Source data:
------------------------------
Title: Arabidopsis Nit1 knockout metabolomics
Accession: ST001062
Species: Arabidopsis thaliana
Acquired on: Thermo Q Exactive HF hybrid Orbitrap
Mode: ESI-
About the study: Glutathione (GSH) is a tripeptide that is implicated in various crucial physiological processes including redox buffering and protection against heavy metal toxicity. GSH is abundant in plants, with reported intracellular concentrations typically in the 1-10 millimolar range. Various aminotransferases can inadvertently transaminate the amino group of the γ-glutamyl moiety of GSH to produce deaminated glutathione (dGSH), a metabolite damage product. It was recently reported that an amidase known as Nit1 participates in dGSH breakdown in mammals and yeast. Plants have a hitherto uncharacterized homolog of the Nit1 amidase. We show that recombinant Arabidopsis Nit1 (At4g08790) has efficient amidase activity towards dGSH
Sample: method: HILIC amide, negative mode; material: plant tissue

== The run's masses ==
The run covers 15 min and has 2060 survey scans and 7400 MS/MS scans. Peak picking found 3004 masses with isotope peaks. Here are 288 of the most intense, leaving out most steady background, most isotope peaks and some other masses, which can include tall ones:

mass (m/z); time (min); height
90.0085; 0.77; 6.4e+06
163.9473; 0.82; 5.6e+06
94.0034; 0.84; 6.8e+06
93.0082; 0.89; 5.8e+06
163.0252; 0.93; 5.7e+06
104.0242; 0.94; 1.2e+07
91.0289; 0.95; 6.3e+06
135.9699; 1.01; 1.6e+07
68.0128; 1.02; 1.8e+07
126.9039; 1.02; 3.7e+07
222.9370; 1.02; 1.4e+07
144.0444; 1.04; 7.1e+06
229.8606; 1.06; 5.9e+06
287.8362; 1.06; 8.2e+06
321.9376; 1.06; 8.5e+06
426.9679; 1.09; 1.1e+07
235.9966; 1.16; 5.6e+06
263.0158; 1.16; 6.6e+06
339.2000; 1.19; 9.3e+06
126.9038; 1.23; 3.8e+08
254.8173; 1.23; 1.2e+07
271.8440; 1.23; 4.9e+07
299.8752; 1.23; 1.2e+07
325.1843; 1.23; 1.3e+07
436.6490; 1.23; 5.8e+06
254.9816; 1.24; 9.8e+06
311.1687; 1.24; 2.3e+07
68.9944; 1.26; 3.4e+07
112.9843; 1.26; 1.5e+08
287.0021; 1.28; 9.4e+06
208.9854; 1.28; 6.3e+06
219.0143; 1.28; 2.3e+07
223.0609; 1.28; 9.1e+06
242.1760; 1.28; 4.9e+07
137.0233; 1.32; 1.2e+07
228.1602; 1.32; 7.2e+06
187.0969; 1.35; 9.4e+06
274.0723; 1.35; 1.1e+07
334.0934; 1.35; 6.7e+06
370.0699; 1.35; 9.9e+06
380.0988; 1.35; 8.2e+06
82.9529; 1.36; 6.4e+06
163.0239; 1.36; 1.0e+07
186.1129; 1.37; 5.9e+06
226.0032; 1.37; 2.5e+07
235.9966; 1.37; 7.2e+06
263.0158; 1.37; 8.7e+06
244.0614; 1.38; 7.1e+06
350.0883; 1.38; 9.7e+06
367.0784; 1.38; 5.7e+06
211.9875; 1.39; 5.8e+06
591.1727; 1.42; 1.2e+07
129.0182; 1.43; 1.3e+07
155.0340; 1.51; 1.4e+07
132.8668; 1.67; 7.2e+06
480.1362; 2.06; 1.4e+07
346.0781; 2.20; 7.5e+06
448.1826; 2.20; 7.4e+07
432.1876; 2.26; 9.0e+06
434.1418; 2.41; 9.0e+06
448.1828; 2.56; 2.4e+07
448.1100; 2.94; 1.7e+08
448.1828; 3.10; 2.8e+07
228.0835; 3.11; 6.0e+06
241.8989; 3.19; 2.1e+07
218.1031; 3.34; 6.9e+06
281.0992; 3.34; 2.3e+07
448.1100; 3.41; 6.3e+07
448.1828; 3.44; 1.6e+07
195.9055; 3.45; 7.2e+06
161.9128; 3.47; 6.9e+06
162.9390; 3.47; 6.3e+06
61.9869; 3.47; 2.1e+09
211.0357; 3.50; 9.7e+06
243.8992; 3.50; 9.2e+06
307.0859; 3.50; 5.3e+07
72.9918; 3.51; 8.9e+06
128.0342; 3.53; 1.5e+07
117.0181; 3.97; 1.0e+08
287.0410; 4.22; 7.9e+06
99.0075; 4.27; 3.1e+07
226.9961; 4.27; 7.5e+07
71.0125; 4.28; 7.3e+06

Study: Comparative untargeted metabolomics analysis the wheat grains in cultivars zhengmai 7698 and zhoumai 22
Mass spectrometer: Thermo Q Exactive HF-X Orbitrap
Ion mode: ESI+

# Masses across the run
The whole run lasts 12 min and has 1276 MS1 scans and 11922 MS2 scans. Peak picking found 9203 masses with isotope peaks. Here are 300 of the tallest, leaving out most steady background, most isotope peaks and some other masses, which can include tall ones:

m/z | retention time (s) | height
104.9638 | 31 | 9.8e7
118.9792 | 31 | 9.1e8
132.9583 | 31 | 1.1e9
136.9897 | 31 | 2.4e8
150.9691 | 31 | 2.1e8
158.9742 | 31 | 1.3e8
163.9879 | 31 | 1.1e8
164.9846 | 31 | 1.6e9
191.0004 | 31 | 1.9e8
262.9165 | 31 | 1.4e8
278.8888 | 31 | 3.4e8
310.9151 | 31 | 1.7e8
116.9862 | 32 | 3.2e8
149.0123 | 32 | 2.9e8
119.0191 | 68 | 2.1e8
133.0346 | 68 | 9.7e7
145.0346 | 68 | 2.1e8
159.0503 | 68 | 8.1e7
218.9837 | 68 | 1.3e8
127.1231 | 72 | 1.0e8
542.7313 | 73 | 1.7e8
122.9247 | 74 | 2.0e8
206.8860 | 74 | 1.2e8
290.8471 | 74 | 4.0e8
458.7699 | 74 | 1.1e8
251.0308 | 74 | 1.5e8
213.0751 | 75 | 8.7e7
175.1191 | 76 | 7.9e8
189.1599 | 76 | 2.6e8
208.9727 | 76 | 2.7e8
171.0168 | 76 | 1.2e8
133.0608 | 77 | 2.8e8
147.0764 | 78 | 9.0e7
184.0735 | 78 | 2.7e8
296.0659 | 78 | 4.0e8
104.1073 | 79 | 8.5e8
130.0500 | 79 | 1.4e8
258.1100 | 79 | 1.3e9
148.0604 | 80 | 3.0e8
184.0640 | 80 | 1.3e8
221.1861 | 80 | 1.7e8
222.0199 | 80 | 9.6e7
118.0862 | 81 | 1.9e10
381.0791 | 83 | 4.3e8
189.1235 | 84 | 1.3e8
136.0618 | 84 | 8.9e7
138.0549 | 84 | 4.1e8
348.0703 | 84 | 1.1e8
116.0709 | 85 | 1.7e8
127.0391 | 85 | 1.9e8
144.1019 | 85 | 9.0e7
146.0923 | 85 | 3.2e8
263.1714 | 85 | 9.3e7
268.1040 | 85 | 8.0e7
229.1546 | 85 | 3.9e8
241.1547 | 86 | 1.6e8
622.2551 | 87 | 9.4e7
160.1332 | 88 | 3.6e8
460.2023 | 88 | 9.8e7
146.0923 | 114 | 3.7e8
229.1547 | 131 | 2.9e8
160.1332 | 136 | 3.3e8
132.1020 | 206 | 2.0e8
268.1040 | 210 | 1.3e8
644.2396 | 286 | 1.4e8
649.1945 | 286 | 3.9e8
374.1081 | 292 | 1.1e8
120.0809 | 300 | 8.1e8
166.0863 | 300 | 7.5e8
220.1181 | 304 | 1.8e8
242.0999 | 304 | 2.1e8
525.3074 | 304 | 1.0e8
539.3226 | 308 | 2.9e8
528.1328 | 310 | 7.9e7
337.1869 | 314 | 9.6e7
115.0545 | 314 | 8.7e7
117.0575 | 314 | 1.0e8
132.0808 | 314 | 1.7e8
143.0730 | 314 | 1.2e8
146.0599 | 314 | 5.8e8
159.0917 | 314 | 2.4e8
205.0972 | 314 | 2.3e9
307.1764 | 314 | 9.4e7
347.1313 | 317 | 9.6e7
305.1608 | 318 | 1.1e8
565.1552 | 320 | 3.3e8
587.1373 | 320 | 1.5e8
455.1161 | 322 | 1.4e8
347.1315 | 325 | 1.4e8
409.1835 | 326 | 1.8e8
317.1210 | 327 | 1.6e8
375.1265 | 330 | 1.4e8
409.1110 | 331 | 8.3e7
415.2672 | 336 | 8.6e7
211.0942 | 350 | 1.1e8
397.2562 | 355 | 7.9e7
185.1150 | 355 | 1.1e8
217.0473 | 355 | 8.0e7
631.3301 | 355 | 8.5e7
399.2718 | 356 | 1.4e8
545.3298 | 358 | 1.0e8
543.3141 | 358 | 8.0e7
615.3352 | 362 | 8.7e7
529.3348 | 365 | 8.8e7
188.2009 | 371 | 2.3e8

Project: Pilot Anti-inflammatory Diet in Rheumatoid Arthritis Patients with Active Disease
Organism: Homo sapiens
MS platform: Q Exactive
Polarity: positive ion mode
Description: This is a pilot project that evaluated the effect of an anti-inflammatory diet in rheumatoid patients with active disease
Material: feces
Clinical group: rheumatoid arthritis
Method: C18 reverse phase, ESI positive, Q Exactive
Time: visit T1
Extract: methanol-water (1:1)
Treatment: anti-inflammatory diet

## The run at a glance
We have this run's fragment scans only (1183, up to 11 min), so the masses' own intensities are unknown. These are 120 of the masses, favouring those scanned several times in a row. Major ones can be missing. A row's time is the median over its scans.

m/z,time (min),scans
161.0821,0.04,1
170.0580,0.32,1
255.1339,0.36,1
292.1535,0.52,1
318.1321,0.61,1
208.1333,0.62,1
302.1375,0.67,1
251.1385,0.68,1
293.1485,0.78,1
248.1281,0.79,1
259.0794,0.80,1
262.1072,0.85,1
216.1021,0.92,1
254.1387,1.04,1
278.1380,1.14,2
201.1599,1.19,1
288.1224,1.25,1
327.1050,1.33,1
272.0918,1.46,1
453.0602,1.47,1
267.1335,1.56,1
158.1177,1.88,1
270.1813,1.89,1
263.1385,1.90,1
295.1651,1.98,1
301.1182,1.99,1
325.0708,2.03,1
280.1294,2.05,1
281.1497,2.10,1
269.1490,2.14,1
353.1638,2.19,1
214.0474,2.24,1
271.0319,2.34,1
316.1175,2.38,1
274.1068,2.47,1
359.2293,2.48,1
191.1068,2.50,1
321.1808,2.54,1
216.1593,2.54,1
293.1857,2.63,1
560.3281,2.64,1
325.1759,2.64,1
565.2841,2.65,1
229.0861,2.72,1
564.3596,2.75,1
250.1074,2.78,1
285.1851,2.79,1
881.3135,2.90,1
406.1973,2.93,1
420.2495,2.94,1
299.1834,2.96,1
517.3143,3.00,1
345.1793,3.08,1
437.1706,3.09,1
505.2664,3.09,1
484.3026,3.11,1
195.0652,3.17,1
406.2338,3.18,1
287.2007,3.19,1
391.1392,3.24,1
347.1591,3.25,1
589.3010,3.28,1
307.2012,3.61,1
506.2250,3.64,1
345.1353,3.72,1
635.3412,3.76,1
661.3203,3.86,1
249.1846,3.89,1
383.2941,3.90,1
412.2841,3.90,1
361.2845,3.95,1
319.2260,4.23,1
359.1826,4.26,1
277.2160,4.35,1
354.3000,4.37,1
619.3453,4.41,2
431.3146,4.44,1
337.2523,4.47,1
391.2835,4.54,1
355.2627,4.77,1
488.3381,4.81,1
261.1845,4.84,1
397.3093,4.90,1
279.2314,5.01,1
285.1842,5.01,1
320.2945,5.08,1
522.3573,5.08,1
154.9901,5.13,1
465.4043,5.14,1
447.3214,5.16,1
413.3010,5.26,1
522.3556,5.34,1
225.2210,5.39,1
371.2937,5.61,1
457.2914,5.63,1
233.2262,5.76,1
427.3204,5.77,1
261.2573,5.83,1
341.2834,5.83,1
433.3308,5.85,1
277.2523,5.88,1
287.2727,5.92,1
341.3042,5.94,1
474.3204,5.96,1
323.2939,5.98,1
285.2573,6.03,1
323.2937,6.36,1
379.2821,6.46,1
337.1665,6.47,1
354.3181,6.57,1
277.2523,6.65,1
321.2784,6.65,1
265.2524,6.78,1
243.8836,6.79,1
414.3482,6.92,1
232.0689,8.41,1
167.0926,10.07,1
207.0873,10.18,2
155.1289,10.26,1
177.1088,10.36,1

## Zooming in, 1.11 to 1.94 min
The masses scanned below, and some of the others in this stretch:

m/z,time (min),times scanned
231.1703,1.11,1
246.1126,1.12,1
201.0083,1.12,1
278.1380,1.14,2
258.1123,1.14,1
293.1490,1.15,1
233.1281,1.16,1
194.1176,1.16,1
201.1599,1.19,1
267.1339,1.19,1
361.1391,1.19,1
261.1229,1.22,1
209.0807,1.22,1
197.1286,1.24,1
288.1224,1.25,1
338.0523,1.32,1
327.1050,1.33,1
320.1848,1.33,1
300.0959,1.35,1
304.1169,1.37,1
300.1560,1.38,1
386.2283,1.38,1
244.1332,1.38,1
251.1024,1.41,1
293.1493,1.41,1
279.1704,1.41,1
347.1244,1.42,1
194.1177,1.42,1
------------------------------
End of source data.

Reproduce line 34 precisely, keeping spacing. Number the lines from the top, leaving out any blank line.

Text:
325.1843; 1.23; 1.3e+07